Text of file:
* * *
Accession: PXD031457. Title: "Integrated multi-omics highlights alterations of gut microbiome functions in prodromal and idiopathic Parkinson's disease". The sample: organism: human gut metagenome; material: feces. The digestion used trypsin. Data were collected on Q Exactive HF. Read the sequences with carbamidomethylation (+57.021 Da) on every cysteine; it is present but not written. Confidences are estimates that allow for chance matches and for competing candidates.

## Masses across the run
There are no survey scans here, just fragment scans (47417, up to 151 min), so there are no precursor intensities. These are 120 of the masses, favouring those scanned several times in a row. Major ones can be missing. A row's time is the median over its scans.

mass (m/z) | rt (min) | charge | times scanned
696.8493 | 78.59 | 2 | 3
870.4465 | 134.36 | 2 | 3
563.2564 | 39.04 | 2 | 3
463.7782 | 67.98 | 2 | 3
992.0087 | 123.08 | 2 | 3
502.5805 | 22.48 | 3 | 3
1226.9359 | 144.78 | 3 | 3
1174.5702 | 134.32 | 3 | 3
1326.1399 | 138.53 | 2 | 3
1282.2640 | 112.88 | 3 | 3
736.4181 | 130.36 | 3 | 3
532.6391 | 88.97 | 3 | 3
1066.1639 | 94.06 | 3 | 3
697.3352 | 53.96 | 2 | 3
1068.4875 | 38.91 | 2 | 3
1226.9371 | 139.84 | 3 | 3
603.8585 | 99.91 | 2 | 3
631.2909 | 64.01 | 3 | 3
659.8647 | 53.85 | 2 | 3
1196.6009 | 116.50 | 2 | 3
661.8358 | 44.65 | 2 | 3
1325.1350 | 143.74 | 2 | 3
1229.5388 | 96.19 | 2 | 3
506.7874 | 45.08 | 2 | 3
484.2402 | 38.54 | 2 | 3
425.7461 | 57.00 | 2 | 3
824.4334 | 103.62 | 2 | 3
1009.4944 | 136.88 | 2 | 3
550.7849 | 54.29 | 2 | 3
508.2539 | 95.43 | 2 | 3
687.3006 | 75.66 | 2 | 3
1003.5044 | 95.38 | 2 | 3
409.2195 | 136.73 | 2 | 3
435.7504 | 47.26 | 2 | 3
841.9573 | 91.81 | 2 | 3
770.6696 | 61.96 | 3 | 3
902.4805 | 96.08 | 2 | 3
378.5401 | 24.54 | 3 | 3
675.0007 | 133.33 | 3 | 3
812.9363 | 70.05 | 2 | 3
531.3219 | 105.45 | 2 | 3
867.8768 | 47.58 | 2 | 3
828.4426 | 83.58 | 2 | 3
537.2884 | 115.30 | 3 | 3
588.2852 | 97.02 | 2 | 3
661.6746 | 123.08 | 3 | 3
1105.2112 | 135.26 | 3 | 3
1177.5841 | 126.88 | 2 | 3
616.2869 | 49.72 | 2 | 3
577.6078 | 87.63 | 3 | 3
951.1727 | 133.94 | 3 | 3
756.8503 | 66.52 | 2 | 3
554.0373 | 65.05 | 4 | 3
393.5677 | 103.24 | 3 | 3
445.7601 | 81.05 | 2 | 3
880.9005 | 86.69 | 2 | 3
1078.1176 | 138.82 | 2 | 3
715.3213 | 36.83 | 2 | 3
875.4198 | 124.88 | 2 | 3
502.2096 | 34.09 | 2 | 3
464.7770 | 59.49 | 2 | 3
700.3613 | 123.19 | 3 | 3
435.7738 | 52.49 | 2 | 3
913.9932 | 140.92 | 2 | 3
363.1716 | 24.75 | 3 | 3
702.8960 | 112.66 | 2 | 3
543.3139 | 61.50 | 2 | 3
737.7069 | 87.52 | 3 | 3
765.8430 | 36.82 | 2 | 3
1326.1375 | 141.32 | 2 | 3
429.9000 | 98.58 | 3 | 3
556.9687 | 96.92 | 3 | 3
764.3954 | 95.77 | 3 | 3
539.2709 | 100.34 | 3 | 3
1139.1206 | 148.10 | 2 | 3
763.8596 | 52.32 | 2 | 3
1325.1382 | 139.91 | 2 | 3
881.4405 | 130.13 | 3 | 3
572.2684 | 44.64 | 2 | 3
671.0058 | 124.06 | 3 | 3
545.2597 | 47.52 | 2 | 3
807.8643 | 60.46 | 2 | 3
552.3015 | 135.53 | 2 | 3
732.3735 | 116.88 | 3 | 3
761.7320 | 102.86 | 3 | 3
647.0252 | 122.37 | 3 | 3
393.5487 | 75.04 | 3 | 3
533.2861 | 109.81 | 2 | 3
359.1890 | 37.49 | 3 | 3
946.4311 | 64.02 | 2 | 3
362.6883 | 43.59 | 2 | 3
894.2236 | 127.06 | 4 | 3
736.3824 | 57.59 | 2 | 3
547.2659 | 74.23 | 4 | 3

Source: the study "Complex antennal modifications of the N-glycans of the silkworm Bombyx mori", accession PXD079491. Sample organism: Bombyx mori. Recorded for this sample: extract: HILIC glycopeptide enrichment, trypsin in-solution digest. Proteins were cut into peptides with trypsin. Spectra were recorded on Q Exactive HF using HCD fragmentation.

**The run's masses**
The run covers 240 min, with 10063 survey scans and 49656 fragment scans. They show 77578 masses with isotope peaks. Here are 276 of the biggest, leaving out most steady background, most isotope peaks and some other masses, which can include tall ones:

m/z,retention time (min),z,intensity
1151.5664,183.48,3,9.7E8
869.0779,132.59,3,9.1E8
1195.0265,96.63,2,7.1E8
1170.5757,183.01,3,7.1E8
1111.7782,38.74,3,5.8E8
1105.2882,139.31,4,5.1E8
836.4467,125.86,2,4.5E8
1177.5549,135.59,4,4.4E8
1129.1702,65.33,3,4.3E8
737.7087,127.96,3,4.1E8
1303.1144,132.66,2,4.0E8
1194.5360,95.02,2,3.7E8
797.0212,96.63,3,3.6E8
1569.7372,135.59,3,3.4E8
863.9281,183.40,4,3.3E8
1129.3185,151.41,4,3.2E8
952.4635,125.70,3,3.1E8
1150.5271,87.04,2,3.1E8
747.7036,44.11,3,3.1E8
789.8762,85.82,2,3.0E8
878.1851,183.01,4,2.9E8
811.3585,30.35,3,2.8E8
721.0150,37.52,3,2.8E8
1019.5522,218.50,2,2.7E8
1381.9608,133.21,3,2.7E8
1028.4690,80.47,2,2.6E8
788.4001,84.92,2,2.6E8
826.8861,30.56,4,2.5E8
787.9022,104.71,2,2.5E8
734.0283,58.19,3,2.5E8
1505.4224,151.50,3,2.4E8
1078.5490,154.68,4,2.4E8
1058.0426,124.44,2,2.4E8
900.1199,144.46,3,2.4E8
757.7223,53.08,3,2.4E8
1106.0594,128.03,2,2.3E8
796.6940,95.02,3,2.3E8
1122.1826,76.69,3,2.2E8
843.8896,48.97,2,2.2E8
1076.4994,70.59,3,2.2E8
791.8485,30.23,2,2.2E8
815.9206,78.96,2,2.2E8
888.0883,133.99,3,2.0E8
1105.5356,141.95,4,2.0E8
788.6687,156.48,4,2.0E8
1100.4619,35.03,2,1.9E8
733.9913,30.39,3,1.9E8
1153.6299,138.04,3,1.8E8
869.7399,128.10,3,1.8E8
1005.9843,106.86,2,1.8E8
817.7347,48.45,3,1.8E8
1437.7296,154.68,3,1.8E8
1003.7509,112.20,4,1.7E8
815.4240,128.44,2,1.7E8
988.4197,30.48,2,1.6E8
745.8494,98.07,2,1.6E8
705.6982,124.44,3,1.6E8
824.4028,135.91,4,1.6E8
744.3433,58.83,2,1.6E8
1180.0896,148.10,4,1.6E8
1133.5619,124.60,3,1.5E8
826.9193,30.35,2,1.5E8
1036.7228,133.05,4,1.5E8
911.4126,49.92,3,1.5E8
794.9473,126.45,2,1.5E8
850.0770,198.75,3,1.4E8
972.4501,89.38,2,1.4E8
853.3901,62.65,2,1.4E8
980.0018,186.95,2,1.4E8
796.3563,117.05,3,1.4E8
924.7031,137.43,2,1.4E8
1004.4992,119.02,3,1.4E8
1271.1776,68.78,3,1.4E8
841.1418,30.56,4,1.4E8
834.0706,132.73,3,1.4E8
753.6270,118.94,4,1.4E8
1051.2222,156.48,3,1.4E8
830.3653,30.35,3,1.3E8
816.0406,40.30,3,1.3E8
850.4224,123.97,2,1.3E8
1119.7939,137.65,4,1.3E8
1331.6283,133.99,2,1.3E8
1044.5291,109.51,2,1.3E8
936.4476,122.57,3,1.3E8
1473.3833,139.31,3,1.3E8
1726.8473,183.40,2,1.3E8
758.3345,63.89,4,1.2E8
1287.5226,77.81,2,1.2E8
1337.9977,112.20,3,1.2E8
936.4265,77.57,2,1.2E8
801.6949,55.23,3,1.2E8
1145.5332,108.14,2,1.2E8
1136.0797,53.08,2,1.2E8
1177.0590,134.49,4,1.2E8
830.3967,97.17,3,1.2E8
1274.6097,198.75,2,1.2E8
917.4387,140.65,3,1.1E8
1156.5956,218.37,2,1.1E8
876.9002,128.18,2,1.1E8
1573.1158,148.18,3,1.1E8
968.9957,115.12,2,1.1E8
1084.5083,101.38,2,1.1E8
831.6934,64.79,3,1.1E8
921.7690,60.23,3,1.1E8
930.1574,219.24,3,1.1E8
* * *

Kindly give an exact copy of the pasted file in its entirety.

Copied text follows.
Accession: PXD031457. Title: "Integrated multi-omics highlights alterations of gut microbiome functions in prodromal and idiopathic Parkinson's disease". The sample: organism: human gut metagenome; material: feces. The digestion used trypsin. Data were collected on Q Exactive HF. Read the sequences with carbamidomethylation (+57.021 Da) on every cysteine; it is present but not written. Confidences are estimates that allow for chance matches and for competing candidates.

## Masses across the run
There are no survey scans here, just fragment scans (47417, up to 151 min), so there are no precursor intensities. These are 120 of the masses, favouring those scanned several times in a row. Major ones can be missing. A row's time is the median over its scans.

mass (m/z) | rt (min) | charge | times scanned
696.8493 | 78.59 | 2 | 3
870.4465 | 134.36 | 2 | 3
563.2564 | 39.04 | 2 | 3
463.7782 | 67.98 | 2 | 3
992.0087 | 123.08 | 2 | 3
502.5805 | 22.48 | 3 | 3
1226.9359 | 144.78 | 3 | 3
1174.5702 | 134.32 | 3 | 3
1326.1399 | 138.53 | 2 | 3
1282.2640 | 112.88 | 3 | 3
736.4181 | 130.36 | 3 | 3
532.6391 | 88.97 | 3 | 3
1066.1639 | 94.06 | 3 | 3
697.3352 | 53.96 | 2 | 3
1068.4875 | 38.91 | 2 | 3
1226.9371 | 139.84 | 3 | 3
603.8585 | 99.91 | 2 | 3
631.2909 | 64.01 | 3 | 3
659.8647 | 53.85 | 2 | 3
1196.6009 | 116.50 | 2 | 3
661.8358 | 44.65 | 2 | 3
1325.1350 | 143.74 | 2 | 3
1229.5388 | 96.19 | 2 | 3
506.7874 | 45.08 | 2 | 3
484.2402 | 38.54 | 2 | 3
425.7461 | 57.00 | 2 | 3
824.4334 | 103.62 | 2 | 3
1009.4944 | 136.88 | 2 | 3
550.7849 | 54.29 | 2 | 3
508.2539 | 95.43 | 2 | 3
687.3006 | 75.66 | 2 | 3
1003.5044 | 95.38 | 2 | 3
409.2195 | 136.73 | 2 | 3
435.7504 | 47.26 | 2 | 3
841.9573 | 91.81 | 2 | 3
770.6696 | 61.96 | 3 | 3
902.4805 | 96.08 | 2 | 3
378.5401 | 24.54 | 3 | 3
675.0007 | 133.33 | 3 | 3
812.9363 | 70.05 | 2 | 3
531.3219 | 105.45 | 2 | 3
867.8768 | 47.58 | 2 | 3
828.4426 | 83.58 | 2 | 3
537.2884 | 115.30 | 3 | 3
588.2852 | 97.02 | 2 | 3
661.6746 | 123.08 | 3 | 3
1105.2112 | 135.26 | 3 | 3
1177.5841 | 126.88 | 2 | 3
616.2869 | 49.72 | 2 | 3
577.6078 | 87.63 | 3 | 3
951.1727 | 133.94 | 3 | 3
756.8503 | 66.52 | 2 | 3
554.0373 | 65.05 | 4 | 3
393.5677 | 103.24 | 3 | 3
445.7601 | 81.05 | 2 | 3
880.9005 | 86.69 | 2 | 3
1078.1176 | 138.82 | 2 | 3
715.3213 | 36.83 | 2 | 3
875.4198 | 124.88 | 2 | 3
502.2096 | 34.09 | 2 | 3
464.7770 | 59.49 | 2 | 3
700.3613 | 123.19 | 3 | 3
435.7738 | 52.49 | 2 | 3
913.9932 | 140.92 | 2 | 3
363.1716 | 24.75 | 3 | 3
702.8960 | 112.66 | 2 | 3
543.3139 | 61.50 | 2 | 3
737.7069 | 87.52 | 3 | 3
765.8430 | 36.82 | 2 | 3
1326.1375 | 141.32 | 2 | 3
429.9000 | 98.58 | 3 | 3
556.9687 | 96.92 | 3 | 3
764.3954 | 95.77 | 3 | 3
539.2709 | 100.34 | 3 | 3
1139.1206 | 148.10 | 2 | 3
763.8596 | 52.32 | 2 | 3
1325.1382 | 139.91 | 2 | 3
881.4405 | 130.13 | 3 | 3
572.2684 | 44.64 | 2 | 3
671.0058 | 124.06 | 3 | 3
545.2597 | 47.52 | 2 | 3
807.8643 | 60.46 | 2 | 3
552.3015 | 135.53 | 2 | 3
732.3735 | 116.88 | 3 | 3
761.7320 | 102.86 | 3 | 3
647.0252 | 122.37 | 3 | 3
393.5487 | 75.04 | 3 | 3
533.2861 | 109.81 | 2 | 3
359.1890 | 37.49 | 3 | 3
946.4311 | 64.02 | 2 | 3
362.6883 | 43.59 | 2 | 3
894.2236 | 127.06 | 4 | 3
736.3824 | 57.59 | 2 | 3
547.2659 | 74.23 | 4 | 3

Source: the study "Complex antennal modifications of the N-glycans of the silkworm Bombyx mori", accession PXD079491. Sample organism: Bombyx mori. Recorded for this sample: extract: HILIC glycopeptide enrichment, trypsin in-solution digest. Proteins were cut into peptides with trypsin. Spectra were recorded on Q Exactive HF using HCD fragmentation.

**The run's masses**
The run covers 240 min, with 10063 survey scans and 49656 fragment scans. They show 77578 masses with isotope peaks. Here are 276 of the biggest, leaving out most steady background, most isotope peaks and some other masses, which can include tall ones:

m/z,retention time (min),z,intensity
1151.5664,183.48,3,9.7E8
869.0779,132.59,3,9.1E8
1195.0265,96.63,2,7.1E8
1170.5757,183.01,3,7.1E8
1111.7782,38.74,3,5.8E8
1105.2882,139.31,4,5.1E8
836.4467,125.86,2,4.5E8
1177.5549,135.59,4,4.4E8
1129.1702,65.33,3,4.3E8
737.7087,127.96,3,4.1E8
1303.1144,132.66,2,4.0E8
1194.5360,95.02,2,3.7E8
797.0212,96.63,3,3.6E8
1569.7372,135.59,3,3.4E8
863.9281,183.40,4,3.3E8
1129.3185,151.41,4,3.2E8
952.4635,125.70,3,3.1E8
1150.5271,87.04,2,3.1E8
747.7036,44.11,3,3.1E8
789.8762,85.82,2,3.0E8
878.1851,183.01,4,2.9E8
811.3585,30.35,3,2.8E8
721.0150,37.52,3,2.8E8
1019.5522,218.50,2,2.7E8
1381.9608,133.21,3,2.7E8
1028.4690,80.47,2,2.6E8
788.4001,84.92,2,2.6E8
826.8861,30.56,4,2.5E8
787.9022,104.71,2,2.5E8
734.0283,58.19,3,2.5E8
1505.4224,151.50,3,2.4E8
1078.5490,154.68,4,2.4E8
1058.0426,124.44,2,2.4E8
900.1199,144.46,3,2.4E8
757.7223,53.08,3,2.4E8
1106.0594,128.03,2,2.3E8
796.6940,95.02,3,2.3E8
1122.1826,76.69,3,2.2E8
843.8896,48.97,2,2.2E8
1076.4994,70.59,3,2.2E8
791.8485,30.23,2,2.2E8
815.9206,78.96,2,2.2E8
888.0883,133.99,3,2.0E8
1105.5356,141.95,4,2.0E8
788.6687,156.48,4,2.0E8
1100.4619,35.03,2,1.9E8
733.9913,30.39,3,1.9E8
1153.6299,138.04,3,1.8E8
869.7399,128.10,3,1.8E8
1005.9843,106.86,2,1.8E8
817.7347,48.45,3,1.8E8
1437.7296,154.68,3,1.8E8
1003.7509,112.20,4,1.7E8
815.4240,128.44,2,1.7E8
988.4197,30.48,2,1.6E8
745.8494,98.07,2,1.6E8
705.6982,124.44,3,1.6E8
824.4028,135.91,4,1.6E8
744.3433,58.83,2,1.6E8
1180.0896,148.10,4,1.6E8
1133.5619,124.60,3,1.5E8
826.9193,30.35,2,1.5E8
1036.7228,133.05,4,1.5E8
911.4126,49.92,3,1.5E8
794.9473,126.45,2,1.5E8
850.0770,198.75,3,1.4E8
972.4501,89.38,2,1.4E8
853.3901,62.65,2,1.4E8
980.0018,186.95,2,1.4E8
796.3563,117.05,3,1.4E8
924.7031,137.43,2,1.4E8
1004.4992,119.02,3,1.4E8
1271.1776,68.78,3,1.4E8
841.1418,30.56,4,1.4E8
834.0706,132.73,3,1.4E8
753.6270,118.94,4,1.4E8
1051.2222,156.48,3,1.4E8
830.3653,30.35,3,1.3E8
816.0406,40.30,3,1.3E8
850.4224,123.97,2,1.3E8
1119.7939,137.65,4,1.3E8
1331.6283,133.99,2,1.3E8
1044.5291,109.51,2,1.3E8
936.4476,122.57,3,1.3E8
1473.3833,139.31,3,1.3E8
1726.8473,183.40,2,1.3E8
758.3345,63.89,4,1.2E8
1287.5226,77.81,2,1.2E8
1337.9977,112.20,3,1.2E8
936.4265,77.57,2,1.2E8
801.6949,55.23,3,1.2E8
1145.5332,108.14,2,1.2E8
1136.0797,53.08,2,1.2E8
1177.0590,134.49,4,1.2E8
830.3967,97.17,3,1.2E8
1274.6097,198.75,2,1.2E8
917.4387,140.65,3,1.1E8
1156.5956,218.37,2,1.1E8
876.9002,128.18,2,1.1E8
1573.1158,148.18,3,1.1E8
968.9957,115.12,2,1.1E8
1084.5083,101.38,2,1.1E8
831.6934,64.79,3,1.1E8
921.7690,60.23,3,1.1E8
930.1574,219.24,3,1.1E8